OSA is a particularly common and underrecognized medical disorder. It is associated with increased morbidity and mortality from cardiovascular causes, and traumatic accidents due to EDS. OSAS, which is characterized by abnormal AHI and symptoms of EDS, is present in 2% of women and 4% of men living in Western communities.
The Asian continent is heavily populated, and many groups live in an underdeveloped environment. These factors pose some difficulties in assessing the disease burden in this area. As expected most studies came from developed countries such as Japan, China, Singapore, Turkey and others. Interestingly, no epidemiologic studies have been conducted in Israel, despite the many works performed there in the area of OSA pathophysiology.
The retrieved studies were divided into two main groups: studies using sleep questionnaires and those studies using various sleep studies including PSG. Community studies are more likely to portray epidemiology with better accuracy than single center hospital studies. Second, hospital studies usually enroll patients with a high pre-test probability of diagnosis, which is true for studies using questionnaires/symptomatology as well as PSG studies. Given the latter concern, hospital based studies were excluded from this review.
It is well known that sleep questionnaires despite being useful in assessing risk for OSA, are not interchangeable with instrumental sleep studies and cannot quantify the severity of disease. Thus, the prevalence of people at high risk for OSA based on questionnaires cannot be simply converted into the prevalence of OSA. Another flaw is that questionnaires such as the ESS cannot rule out other sleep disorders; in fact this scale was primarily invented to detect EDS [3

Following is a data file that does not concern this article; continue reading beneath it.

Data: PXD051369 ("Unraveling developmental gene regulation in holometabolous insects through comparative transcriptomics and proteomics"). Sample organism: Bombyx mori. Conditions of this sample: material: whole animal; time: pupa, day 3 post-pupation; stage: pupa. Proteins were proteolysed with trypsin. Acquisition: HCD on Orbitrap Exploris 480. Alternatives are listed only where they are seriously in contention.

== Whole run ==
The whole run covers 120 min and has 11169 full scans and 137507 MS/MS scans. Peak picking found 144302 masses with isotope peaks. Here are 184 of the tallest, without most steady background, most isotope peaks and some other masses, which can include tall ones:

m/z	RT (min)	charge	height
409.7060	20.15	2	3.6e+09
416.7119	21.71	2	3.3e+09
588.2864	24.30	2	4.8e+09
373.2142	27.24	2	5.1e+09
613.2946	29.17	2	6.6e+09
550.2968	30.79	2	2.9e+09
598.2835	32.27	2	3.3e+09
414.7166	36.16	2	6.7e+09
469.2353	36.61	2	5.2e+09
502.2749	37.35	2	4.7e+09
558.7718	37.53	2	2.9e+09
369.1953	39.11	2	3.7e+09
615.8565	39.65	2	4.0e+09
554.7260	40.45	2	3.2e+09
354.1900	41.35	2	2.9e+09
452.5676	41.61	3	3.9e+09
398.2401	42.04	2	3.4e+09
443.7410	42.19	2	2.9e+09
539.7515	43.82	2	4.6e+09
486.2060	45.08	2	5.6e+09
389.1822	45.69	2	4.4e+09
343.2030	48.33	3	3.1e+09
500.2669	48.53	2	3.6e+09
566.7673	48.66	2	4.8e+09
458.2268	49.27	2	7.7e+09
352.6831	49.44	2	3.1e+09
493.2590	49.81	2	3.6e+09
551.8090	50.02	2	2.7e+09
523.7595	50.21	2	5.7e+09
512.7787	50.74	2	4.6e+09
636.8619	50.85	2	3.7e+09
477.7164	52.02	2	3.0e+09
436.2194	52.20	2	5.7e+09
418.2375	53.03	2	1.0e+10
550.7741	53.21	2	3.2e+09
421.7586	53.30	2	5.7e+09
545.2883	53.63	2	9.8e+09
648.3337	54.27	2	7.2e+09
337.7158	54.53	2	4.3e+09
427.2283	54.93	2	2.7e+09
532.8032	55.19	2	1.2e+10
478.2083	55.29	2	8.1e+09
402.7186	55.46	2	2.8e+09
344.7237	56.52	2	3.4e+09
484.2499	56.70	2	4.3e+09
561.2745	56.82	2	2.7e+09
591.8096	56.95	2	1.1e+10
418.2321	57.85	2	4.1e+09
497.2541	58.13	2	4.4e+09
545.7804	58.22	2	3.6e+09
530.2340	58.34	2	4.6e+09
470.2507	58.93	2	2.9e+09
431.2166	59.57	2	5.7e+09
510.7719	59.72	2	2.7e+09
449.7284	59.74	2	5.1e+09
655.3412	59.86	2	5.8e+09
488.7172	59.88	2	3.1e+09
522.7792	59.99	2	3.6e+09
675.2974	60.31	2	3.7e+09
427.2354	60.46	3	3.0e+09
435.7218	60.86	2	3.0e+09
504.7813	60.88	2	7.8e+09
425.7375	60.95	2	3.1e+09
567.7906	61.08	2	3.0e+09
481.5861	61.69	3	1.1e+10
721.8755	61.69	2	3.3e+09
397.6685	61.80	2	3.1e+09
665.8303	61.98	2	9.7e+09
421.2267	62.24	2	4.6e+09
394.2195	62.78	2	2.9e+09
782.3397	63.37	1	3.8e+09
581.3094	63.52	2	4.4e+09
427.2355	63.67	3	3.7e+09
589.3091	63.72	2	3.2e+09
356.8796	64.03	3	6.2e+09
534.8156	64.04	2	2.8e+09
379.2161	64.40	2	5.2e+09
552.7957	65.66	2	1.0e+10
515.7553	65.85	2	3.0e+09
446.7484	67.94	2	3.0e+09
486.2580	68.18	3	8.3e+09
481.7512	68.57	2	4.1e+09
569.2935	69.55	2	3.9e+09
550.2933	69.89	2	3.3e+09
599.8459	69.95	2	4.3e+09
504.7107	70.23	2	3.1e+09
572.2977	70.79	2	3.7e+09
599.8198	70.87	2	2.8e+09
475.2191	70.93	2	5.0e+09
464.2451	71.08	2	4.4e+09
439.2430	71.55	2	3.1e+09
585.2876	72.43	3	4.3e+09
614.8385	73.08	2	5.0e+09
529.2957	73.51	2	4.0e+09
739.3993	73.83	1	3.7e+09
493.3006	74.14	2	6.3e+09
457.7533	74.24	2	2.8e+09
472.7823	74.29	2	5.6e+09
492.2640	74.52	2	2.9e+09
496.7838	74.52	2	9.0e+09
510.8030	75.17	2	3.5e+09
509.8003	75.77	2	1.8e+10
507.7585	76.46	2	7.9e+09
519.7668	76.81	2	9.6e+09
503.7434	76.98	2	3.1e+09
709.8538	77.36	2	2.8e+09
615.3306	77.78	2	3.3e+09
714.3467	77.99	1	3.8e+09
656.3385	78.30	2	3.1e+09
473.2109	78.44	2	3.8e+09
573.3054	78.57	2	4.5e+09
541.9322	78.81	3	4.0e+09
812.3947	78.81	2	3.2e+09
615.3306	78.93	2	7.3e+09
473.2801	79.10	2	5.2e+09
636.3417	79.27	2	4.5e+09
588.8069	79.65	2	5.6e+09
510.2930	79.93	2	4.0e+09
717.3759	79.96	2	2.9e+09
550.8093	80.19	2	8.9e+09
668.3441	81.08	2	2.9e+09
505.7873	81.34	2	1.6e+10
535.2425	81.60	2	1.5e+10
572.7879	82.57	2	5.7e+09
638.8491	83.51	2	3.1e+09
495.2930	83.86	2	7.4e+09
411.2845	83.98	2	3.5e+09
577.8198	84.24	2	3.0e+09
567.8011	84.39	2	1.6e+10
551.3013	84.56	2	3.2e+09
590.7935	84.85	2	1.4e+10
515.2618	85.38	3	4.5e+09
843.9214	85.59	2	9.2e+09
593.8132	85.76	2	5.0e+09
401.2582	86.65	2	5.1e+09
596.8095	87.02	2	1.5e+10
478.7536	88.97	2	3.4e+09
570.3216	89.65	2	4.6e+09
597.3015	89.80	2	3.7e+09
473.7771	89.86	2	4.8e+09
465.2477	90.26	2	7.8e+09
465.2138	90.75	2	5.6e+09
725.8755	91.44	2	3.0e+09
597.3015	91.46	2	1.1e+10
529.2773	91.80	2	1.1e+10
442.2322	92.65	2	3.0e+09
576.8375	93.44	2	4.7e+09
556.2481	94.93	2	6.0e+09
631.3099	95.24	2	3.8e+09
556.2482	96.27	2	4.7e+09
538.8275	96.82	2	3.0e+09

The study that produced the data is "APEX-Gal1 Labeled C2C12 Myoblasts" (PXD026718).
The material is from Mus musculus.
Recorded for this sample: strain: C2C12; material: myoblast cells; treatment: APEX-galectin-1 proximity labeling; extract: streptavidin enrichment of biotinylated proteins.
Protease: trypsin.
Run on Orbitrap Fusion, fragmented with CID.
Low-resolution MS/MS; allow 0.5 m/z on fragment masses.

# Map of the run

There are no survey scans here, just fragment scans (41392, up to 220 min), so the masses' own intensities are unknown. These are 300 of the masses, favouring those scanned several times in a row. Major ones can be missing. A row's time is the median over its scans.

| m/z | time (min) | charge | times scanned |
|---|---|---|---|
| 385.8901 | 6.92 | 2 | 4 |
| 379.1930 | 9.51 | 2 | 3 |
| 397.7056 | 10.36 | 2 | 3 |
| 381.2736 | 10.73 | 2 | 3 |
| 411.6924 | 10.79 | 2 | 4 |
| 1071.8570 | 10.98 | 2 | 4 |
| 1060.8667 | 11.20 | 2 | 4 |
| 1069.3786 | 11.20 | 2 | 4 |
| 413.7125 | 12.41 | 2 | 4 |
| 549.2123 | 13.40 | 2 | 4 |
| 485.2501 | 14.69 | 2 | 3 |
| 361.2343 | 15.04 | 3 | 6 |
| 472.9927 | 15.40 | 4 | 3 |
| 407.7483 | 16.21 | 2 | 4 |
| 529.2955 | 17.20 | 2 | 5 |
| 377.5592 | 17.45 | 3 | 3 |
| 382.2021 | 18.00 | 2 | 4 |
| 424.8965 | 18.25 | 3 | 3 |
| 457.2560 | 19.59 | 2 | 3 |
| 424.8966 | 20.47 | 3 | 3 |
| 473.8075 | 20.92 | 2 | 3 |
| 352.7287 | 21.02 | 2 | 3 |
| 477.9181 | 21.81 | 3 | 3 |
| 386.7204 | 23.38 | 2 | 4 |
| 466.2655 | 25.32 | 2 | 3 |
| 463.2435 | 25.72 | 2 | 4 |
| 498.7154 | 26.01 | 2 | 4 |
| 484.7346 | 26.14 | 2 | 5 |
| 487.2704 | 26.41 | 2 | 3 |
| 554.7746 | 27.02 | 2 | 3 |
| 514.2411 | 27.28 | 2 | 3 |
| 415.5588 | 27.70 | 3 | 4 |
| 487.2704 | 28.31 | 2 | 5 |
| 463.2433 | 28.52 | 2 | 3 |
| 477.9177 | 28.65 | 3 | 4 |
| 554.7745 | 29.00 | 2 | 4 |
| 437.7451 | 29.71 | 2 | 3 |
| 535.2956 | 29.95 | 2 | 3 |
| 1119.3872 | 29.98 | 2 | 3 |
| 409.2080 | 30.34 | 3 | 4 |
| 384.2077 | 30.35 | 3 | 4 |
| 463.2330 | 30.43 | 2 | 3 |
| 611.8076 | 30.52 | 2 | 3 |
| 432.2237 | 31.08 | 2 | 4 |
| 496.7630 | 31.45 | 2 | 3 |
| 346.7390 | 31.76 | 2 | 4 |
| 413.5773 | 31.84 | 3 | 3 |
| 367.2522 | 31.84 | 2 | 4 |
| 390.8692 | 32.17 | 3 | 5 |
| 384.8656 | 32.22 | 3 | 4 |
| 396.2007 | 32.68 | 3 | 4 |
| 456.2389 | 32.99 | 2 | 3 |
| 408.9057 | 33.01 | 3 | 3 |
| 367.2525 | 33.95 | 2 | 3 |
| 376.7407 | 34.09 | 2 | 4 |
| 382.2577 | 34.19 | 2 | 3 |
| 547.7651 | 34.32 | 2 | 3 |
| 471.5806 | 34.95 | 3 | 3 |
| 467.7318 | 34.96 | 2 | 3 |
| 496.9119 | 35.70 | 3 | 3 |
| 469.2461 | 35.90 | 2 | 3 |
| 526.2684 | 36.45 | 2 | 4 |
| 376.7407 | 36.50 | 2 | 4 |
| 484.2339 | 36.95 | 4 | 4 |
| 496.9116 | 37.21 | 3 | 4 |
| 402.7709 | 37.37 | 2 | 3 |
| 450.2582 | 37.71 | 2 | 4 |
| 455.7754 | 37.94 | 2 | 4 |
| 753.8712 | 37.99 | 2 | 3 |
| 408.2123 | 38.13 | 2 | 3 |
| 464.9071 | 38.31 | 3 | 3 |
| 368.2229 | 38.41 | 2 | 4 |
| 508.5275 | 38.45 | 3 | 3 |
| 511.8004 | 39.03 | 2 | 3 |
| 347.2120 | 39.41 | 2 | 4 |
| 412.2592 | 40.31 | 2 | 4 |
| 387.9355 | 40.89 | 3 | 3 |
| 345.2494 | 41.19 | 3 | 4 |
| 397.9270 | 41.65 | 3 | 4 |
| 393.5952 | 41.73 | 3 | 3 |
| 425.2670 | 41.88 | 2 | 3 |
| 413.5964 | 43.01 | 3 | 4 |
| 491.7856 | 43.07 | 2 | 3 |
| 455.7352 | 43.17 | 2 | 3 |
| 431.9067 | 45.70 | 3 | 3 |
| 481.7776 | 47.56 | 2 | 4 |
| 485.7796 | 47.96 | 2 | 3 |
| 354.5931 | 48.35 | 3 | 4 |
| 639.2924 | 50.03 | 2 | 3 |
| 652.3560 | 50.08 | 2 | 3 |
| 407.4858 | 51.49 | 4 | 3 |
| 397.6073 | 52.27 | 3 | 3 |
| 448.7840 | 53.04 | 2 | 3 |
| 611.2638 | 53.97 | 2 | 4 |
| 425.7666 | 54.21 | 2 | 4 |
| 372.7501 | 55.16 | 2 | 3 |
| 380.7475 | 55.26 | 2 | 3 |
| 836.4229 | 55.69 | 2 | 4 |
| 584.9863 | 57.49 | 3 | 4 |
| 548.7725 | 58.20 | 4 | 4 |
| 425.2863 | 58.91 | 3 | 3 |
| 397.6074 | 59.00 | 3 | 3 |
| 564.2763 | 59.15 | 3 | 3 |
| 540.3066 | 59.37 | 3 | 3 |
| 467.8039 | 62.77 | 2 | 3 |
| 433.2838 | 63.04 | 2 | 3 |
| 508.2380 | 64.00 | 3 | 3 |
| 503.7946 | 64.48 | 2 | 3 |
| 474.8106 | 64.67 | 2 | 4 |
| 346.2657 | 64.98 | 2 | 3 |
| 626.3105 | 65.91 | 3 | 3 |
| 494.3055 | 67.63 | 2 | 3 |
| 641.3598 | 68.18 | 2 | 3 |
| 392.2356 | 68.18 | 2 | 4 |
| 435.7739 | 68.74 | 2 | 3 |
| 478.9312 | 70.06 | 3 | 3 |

], and not OSA or patients at high risk for OSA.
Ten community studies that used sleep questionnaires and assessed OSA associated symptoms were found. Most of these studies used modified versions of sleep questionnaires with questions regarding snoring, nocturnal apneas, EDS, daytime fatigue etc. The smallest sample was 527 in the Iranian study [15
] and the largest sample was 8,483 in the Japanese study [16
]. The reported prevalence of risk for OSA prevalence ranged from 4.98% to 27.3%, both in the Iranian studies [14
]. Male gender, older age, higher BMI, greater waist to hip ratio and neck circumference, illiteracy, alcohol intake and smoking were associated with at high risk for OSA.